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Antiochus IX Eusebes Cyzicenus (Greek: Ἀντίοχος Εὐσεβής Κυζικηνός, "Antiochus the Pious, the Cyzicene") was a ruler of the Hellenistic Seleucid kingdom. He was the son of Antiochus VII Sidetes and Cleopatra Thea. He left the kingdom in 129 BC and went to the city of Cyzicus, but he returned in 116 BC to challenge his half-brother Antiochus VIII for power.
|Antiochus IX Cyzicenus|
|Antiochus IX Eusebes Cyzicenus|
|King of the Seleucid Empire|
|Reign||116 BC–96 BC (with his brother Antiochus VIII Grypus)|
|Predecessor||Antiochus VIII Grypus|
|Successor||Seleucus VI Epiphanes|
|Issue||Antiochus X Eusebes|
|Father||Antiochus VII Sidetes|
The siblings fought a twenty-year civil war. In 112 BC, Antiochus IX's wife, Cleopatra IV, was killed by her sister Tryphaena, the wife of Antiochus VIII. Tryphaena herself died shortly afterwards. Antiochus VIII was assassinated in 96 BC; he was succeeded by his sons Seleucus VI and Demetrius III. Antiochus IX then took the capital Antioch and married his deceased wife's sister Cleopatra Selene, who was herself the widow of Antiochus VIII. Seleucus VI continued the war against his uncle. Antiochus IX Eusebes Cyzicenus was killed in battle in 96 B.C.
The son of Antiochus VII Sidetes and Cleopatra Thea, upon the death of his father in Parthia and his uncle Demetrius II Nicator's return to power (129 BC), his mother sent him to Cyzicus on the Bosporus, thus giving him his nickname.
Following the death of his mother c. 121 BC, Antiochus IX Cyzicenus challenged his half-brother, Antiochus VIII Grypus, for power over Syria.
He returned to Syria in 116 BC to claim the Seleucid throne from his half-brother/cousin Antiochus VIII Grypus, with whom he eventually divided Syria, that same year.
Antiochus IX Cyzicenus was first married to Cleopatra IV, who was said to have been killed in 112 BC by her sister and rival Tryphaena, wife of King Grypus. After the death of Grypus and Antiochus' capture of the capital, Antiochus married Cleopatra Selene of Syria, the sister of his former wife, Cleopatra IV.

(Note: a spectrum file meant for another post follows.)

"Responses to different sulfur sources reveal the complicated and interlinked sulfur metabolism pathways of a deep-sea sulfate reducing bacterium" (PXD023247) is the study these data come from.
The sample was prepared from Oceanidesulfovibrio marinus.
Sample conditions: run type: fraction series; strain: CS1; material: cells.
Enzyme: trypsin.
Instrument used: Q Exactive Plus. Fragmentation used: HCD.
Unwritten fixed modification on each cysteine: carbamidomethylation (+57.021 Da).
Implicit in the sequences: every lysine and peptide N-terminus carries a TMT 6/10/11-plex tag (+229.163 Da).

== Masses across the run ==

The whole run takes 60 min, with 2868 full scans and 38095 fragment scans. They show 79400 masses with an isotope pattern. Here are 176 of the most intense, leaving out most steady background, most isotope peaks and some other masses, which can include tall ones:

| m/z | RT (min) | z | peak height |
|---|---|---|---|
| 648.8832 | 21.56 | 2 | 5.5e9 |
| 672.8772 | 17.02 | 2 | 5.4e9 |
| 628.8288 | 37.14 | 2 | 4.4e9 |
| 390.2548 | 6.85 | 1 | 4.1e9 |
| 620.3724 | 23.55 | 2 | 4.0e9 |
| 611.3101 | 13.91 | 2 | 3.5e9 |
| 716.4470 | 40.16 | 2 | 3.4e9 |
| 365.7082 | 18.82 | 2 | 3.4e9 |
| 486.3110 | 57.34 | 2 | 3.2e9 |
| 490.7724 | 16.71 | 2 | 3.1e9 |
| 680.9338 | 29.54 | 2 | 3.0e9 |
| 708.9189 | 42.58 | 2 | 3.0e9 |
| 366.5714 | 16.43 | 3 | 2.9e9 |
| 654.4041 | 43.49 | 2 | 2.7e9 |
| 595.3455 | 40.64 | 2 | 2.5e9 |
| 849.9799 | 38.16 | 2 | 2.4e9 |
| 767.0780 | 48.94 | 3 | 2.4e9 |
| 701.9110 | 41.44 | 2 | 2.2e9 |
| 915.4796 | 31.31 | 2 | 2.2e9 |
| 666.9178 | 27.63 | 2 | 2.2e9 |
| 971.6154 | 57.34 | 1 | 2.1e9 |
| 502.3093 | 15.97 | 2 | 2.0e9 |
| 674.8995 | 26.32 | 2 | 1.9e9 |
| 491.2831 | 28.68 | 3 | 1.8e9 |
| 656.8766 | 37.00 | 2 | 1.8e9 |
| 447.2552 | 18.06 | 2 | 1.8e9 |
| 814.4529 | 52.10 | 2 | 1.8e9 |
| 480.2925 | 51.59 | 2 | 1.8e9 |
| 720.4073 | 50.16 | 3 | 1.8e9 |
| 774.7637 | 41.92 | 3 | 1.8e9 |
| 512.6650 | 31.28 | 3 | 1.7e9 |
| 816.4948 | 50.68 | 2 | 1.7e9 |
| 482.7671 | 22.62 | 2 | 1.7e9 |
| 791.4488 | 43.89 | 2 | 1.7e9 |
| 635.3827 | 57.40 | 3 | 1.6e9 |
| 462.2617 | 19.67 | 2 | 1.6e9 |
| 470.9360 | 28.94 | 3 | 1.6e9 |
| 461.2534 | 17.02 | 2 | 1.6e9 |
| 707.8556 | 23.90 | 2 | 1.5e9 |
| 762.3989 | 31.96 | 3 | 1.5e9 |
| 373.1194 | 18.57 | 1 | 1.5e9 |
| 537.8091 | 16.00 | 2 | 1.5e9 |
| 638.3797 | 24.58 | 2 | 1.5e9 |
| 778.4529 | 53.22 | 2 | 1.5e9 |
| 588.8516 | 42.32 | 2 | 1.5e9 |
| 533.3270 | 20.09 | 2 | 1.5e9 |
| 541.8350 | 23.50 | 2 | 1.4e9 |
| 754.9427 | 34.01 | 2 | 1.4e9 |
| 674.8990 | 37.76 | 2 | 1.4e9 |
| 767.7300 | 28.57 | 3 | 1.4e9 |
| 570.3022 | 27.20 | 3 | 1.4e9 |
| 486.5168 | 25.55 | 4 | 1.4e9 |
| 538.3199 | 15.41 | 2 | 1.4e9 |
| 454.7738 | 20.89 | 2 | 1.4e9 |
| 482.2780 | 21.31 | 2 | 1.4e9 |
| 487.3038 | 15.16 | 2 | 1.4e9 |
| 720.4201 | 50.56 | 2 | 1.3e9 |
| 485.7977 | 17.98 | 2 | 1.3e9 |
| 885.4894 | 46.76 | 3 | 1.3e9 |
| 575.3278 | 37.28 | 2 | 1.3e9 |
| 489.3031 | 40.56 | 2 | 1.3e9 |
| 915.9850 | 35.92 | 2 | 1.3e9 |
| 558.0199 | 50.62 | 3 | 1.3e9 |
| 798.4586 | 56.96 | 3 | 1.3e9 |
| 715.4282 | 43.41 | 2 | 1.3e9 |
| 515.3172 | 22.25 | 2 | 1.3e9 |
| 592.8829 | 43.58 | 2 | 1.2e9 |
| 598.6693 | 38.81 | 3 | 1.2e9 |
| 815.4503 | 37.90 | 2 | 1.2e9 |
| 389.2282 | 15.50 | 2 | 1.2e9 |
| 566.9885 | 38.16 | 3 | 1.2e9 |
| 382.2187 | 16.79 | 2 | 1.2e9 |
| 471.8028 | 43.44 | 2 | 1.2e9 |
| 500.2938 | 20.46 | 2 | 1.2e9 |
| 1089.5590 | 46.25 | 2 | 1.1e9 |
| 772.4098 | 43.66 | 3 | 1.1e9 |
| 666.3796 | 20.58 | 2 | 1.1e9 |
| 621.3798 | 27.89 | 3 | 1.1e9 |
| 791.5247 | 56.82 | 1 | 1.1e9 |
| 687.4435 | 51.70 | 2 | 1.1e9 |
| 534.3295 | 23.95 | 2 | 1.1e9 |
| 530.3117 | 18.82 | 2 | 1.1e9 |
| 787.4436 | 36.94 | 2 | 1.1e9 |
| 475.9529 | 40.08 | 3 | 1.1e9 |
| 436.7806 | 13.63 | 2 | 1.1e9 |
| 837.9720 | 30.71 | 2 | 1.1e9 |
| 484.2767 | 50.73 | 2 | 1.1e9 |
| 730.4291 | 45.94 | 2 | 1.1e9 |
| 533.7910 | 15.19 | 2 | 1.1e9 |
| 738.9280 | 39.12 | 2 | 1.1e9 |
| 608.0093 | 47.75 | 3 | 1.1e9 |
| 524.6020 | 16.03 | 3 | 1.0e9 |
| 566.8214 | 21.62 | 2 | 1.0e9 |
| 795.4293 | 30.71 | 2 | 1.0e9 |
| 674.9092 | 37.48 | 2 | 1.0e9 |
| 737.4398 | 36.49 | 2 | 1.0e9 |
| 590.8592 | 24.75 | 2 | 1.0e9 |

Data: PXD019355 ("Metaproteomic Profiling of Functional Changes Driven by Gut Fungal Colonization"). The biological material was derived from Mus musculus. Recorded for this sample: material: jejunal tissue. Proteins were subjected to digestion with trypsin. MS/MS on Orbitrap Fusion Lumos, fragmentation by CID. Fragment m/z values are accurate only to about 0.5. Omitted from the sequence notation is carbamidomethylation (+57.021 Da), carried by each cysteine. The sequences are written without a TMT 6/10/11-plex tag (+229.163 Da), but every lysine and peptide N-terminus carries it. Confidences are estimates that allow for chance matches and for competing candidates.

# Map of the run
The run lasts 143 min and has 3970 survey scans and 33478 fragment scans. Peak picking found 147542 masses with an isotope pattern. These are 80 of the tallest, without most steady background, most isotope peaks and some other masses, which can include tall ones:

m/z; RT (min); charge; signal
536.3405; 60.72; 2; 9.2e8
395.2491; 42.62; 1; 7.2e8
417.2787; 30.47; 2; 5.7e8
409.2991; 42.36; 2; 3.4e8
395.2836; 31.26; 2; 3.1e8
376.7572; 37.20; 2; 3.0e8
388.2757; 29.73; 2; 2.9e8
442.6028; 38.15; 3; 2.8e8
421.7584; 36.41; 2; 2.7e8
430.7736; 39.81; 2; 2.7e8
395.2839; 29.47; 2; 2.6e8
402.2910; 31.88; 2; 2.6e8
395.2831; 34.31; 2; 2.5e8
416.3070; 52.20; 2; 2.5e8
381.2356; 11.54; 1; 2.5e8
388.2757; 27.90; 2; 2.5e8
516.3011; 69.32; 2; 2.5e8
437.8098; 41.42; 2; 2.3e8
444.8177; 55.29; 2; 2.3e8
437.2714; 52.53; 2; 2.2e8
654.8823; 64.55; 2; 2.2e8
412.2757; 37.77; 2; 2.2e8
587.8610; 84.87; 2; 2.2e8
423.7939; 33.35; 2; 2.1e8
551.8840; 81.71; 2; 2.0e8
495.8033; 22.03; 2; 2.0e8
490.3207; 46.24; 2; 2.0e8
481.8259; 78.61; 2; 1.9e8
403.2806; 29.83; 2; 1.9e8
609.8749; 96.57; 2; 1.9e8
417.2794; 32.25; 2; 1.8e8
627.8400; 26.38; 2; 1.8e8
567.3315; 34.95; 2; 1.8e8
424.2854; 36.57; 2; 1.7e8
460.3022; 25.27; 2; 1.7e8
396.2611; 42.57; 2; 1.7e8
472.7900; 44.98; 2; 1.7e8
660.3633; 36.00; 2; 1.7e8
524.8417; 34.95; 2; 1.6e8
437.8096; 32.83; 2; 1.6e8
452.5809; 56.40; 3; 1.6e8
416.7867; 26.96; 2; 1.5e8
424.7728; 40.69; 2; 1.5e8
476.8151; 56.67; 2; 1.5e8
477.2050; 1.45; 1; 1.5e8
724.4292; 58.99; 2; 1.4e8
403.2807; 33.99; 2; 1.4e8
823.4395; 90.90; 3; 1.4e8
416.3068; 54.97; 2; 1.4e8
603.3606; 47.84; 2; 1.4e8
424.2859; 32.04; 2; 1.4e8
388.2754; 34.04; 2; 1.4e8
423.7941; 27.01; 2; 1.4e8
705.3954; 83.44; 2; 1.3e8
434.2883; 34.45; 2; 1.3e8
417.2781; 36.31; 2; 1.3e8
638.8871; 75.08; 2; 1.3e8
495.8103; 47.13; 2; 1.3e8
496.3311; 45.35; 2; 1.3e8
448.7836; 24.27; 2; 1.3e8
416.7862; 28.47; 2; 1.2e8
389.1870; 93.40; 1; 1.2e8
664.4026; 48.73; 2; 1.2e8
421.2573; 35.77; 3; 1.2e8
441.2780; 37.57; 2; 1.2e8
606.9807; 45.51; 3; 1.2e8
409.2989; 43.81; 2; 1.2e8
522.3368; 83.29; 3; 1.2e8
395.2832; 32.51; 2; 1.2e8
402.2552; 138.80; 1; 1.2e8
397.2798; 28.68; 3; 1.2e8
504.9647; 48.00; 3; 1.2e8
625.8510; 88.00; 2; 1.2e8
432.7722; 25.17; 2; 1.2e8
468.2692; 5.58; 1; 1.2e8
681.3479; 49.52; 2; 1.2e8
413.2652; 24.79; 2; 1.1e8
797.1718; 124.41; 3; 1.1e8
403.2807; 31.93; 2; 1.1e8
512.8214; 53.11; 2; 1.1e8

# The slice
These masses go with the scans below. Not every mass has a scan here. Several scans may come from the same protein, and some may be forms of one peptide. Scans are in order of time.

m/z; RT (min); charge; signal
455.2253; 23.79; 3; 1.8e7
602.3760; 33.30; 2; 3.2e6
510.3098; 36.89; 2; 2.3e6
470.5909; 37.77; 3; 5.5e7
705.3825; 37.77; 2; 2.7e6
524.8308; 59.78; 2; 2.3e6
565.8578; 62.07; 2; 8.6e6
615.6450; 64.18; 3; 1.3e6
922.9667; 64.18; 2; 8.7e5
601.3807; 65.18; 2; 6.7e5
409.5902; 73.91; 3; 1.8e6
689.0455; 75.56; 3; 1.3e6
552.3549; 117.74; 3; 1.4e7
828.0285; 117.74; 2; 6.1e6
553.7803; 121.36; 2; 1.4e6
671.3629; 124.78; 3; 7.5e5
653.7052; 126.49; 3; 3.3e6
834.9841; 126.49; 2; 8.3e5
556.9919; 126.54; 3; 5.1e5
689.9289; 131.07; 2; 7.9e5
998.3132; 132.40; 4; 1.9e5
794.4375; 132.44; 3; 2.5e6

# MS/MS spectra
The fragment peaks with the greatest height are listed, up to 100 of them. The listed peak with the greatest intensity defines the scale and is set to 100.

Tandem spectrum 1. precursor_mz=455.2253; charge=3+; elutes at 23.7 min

He was subsequently killed in battle by the son of Grypus, Seleucus VI Epiphanes, later in 96 BC.
Antiochus IX probably created the Iturean tetrarchy as an ally against Antiochus VIII.
- ^ Oliver D. Hoover, Handbook of Syrian Coins: Royal and Civic Issues, Fourth to First Centuries BC [The Handbook of Greek Coinage Series, Volume 9], Lancaster/London, Classical Numismatic Group, 2009, pp. 250-251.
- ^ a b c d e Antiochus IX Cyzicenus entry in historical sourcebook by Mahlon H. Smith
- ^ ARTHUR HOUGHTON, THE PORTRAIT OF ANTIOCHUS IX [ Antike Kunst, vol 27, issue 2], Vereinigung der Freunde Antiker Kunst, 1984, pp. 123-128.
- ^ a b "E. R. Bevan: The House of Ptolemy • Chap. XI".
- ^ Aidan Dodson, Dyan Hilton, The Complete Royal Families of Ancient Egypt, 2004
- ^ Cleopatra Thea by Chris Bennett
- ^ Justin 39, 3, 3-11.
- ^ Wright 2005, p. 80.
- Wright, Nicholas L. (2005). "Seleucid Royal Cult, Indigenous Religious Traditions and Radiate Crowns: The Numismatic Evidence". Mediterranean Archaeology. Sydney University Press. 18: 81. ISSN 1030-8482.
- Vermeule, Cornelius (1970). "Near Eastern, Greek, and Roman Gems: A Recent Gift to the Collections". Boston Museum Bulletin. Museum of Fine Arts, Boston. 68 (353): 197–214. JSTOR 4171534. OCLC 866801443.
- An engraved gem. Property of The Museum of Fine Arts, Boston. It probably depicts Antiochus IX.
- ^ Vermeule 1970, p. 205.